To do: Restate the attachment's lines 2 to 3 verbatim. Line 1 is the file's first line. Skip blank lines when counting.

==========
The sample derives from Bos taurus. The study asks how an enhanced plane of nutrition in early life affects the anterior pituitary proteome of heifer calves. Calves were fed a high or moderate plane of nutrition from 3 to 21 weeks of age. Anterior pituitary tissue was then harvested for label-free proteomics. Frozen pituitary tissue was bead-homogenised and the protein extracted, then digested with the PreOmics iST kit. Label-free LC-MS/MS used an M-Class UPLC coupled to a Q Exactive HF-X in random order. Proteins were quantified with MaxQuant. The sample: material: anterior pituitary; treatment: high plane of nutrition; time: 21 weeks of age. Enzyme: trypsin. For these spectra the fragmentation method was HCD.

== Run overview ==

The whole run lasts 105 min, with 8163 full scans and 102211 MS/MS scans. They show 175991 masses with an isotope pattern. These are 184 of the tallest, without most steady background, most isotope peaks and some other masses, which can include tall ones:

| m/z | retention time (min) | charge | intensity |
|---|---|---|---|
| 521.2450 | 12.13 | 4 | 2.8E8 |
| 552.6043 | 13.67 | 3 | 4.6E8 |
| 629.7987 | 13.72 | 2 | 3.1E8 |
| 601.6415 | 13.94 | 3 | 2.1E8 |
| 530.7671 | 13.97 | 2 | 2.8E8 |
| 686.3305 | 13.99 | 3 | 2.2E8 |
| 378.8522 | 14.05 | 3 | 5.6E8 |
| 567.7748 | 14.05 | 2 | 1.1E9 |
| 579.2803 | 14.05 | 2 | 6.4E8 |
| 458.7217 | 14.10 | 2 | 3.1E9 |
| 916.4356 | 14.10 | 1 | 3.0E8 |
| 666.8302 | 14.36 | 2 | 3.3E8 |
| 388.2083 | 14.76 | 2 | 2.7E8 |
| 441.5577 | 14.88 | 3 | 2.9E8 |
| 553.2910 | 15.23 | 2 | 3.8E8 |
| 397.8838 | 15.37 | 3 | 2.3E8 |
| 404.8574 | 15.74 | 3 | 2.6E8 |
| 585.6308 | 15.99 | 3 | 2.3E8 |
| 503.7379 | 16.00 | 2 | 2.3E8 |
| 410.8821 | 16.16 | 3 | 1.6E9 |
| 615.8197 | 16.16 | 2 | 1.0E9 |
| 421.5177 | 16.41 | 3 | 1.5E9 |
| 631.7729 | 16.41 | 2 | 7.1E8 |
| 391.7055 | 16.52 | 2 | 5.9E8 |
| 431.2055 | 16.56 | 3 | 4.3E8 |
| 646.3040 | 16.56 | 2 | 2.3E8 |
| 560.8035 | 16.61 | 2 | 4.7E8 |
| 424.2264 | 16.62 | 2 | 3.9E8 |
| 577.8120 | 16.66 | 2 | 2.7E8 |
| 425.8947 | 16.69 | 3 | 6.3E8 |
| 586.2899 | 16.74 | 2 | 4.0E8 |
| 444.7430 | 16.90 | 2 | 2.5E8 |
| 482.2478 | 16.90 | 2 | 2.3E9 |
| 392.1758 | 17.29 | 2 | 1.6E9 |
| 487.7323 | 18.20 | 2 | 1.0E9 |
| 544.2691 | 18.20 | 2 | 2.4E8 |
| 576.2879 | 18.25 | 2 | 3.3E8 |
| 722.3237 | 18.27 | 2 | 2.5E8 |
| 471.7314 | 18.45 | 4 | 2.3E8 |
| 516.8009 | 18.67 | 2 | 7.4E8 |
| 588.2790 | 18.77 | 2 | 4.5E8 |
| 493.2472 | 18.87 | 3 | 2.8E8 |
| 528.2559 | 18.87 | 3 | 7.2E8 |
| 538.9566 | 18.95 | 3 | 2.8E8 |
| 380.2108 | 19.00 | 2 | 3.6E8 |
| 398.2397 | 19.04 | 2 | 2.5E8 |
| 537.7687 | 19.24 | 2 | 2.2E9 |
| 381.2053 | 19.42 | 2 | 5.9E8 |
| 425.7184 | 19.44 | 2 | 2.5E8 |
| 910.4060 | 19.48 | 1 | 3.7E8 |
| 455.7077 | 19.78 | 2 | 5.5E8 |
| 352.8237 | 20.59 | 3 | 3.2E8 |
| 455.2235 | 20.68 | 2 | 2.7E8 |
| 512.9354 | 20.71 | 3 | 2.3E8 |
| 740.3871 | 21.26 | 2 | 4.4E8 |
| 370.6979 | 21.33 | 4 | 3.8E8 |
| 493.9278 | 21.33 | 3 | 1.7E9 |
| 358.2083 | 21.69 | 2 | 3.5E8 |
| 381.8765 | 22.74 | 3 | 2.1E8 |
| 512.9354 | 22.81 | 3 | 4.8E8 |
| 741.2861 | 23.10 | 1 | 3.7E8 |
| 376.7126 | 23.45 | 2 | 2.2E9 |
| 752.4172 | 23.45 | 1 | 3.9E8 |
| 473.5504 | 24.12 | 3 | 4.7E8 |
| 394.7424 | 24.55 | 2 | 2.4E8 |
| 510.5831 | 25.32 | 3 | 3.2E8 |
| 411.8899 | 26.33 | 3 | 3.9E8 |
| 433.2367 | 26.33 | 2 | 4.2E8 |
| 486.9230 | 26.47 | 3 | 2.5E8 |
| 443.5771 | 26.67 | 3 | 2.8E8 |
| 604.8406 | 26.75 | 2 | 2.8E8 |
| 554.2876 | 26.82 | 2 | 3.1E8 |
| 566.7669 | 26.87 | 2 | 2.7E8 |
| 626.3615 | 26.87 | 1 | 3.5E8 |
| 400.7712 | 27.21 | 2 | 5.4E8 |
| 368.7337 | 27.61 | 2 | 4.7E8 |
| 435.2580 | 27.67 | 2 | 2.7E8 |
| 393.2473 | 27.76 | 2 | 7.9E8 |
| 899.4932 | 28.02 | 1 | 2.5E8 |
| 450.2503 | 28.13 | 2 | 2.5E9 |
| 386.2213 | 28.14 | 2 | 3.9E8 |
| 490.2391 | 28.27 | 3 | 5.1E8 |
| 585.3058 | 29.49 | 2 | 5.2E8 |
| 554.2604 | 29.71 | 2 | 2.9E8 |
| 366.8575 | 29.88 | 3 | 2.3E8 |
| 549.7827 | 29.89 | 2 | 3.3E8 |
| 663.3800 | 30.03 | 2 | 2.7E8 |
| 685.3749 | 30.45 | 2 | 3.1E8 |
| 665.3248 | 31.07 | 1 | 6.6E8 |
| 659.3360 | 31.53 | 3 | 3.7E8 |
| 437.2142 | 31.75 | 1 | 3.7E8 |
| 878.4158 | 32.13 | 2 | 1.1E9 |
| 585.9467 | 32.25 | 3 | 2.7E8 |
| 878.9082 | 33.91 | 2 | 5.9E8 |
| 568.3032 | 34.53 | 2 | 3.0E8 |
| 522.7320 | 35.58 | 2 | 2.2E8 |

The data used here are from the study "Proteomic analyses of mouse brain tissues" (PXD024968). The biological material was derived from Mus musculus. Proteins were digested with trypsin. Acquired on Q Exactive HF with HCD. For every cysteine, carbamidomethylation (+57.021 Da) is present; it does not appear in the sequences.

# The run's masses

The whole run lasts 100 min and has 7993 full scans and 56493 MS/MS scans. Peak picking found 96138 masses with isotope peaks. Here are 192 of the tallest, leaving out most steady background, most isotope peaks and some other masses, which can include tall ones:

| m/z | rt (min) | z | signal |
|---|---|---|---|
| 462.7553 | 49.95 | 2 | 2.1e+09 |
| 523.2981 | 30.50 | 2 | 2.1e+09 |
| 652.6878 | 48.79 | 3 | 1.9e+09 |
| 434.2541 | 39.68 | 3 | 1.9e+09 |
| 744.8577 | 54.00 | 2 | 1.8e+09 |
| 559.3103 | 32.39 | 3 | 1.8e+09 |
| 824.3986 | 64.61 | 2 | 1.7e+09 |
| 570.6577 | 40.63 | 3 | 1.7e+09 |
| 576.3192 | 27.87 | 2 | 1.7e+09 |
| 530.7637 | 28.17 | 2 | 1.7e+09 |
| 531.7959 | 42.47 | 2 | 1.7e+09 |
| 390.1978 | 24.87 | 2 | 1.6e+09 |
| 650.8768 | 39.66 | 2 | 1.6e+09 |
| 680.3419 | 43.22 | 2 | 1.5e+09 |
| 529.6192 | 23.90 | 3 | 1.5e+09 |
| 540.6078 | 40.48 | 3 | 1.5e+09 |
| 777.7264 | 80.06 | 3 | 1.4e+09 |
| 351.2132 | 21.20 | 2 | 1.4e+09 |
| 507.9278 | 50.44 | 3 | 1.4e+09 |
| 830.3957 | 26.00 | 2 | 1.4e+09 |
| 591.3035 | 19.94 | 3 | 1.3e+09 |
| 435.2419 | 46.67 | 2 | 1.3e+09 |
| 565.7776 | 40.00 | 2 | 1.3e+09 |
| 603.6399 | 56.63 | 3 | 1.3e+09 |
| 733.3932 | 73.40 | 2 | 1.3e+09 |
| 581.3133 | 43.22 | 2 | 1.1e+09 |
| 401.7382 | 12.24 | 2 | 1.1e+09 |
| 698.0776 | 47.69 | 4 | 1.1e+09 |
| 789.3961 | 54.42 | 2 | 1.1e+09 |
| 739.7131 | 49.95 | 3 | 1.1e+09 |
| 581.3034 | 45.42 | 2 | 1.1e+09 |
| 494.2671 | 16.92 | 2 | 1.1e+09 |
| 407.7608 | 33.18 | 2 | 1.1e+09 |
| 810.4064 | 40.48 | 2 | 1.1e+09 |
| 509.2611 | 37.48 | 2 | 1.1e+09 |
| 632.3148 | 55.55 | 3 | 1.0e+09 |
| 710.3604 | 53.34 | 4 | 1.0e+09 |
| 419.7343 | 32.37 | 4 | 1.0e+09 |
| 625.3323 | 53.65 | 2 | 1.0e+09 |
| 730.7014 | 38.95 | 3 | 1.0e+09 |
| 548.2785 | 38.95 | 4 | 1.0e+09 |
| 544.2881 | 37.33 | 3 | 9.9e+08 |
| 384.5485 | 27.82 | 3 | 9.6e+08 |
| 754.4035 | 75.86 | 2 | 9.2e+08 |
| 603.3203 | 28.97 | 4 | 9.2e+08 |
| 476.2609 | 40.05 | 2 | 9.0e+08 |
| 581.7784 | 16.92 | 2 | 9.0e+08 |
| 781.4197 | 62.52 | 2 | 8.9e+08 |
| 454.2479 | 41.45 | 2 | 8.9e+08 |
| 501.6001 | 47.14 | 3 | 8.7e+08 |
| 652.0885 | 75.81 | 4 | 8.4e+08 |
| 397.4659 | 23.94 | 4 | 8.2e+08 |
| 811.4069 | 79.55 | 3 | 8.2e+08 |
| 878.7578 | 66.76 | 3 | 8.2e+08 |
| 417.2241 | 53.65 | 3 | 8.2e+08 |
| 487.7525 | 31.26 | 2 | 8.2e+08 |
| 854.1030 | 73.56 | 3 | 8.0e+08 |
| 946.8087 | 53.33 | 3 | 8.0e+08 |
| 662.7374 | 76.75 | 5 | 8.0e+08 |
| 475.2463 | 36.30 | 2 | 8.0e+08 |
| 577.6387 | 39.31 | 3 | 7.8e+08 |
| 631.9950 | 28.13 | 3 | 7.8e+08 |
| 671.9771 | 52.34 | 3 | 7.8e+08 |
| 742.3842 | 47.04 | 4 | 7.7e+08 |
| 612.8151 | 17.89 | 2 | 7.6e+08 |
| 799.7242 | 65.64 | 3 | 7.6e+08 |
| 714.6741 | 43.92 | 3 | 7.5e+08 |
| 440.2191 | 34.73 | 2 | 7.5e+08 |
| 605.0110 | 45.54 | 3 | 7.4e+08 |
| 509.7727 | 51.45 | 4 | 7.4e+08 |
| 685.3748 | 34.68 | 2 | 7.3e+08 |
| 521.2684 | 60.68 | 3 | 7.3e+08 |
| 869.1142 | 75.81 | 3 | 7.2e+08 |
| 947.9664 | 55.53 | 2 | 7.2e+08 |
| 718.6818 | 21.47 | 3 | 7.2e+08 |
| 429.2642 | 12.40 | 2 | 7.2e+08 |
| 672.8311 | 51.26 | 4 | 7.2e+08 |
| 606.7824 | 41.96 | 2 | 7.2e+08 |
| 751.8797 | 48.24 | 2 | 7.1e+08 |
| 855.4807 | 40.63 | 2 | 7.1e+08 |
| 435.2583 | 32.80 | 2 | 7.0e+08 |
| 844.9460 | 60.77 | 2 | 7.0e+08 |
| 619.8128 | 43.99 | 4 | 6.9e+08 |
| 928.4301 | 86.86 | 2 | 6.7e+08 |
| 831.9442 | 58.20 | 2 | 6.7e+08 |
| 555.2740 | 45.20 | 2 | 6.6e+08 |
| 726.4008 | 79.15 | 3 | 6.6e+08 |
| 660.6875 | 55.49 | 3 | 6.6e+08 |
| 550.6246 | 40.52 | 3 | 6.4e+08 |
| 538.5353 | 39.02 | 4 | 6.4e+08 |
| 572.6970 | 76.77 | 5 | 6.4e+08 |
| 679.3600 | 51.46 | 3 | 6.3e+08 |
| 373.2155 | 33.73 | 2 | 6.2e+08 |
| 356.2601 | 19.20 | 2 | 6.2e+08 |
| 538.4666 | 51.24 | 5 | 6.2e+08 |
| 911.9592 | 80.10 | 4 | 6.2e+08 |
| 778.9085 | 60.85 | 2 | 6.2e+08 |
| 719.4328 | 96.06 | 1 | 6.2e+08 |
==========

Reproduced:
== Run overview ==

The whole run lasts 105 min, with 8163 full scans and 102211 MS/MS scans. They show 175991 masses with an isotope pattern. These are 184 of the tallest, without most steady background, most isotope peaks and some other masses, which can include tall ones: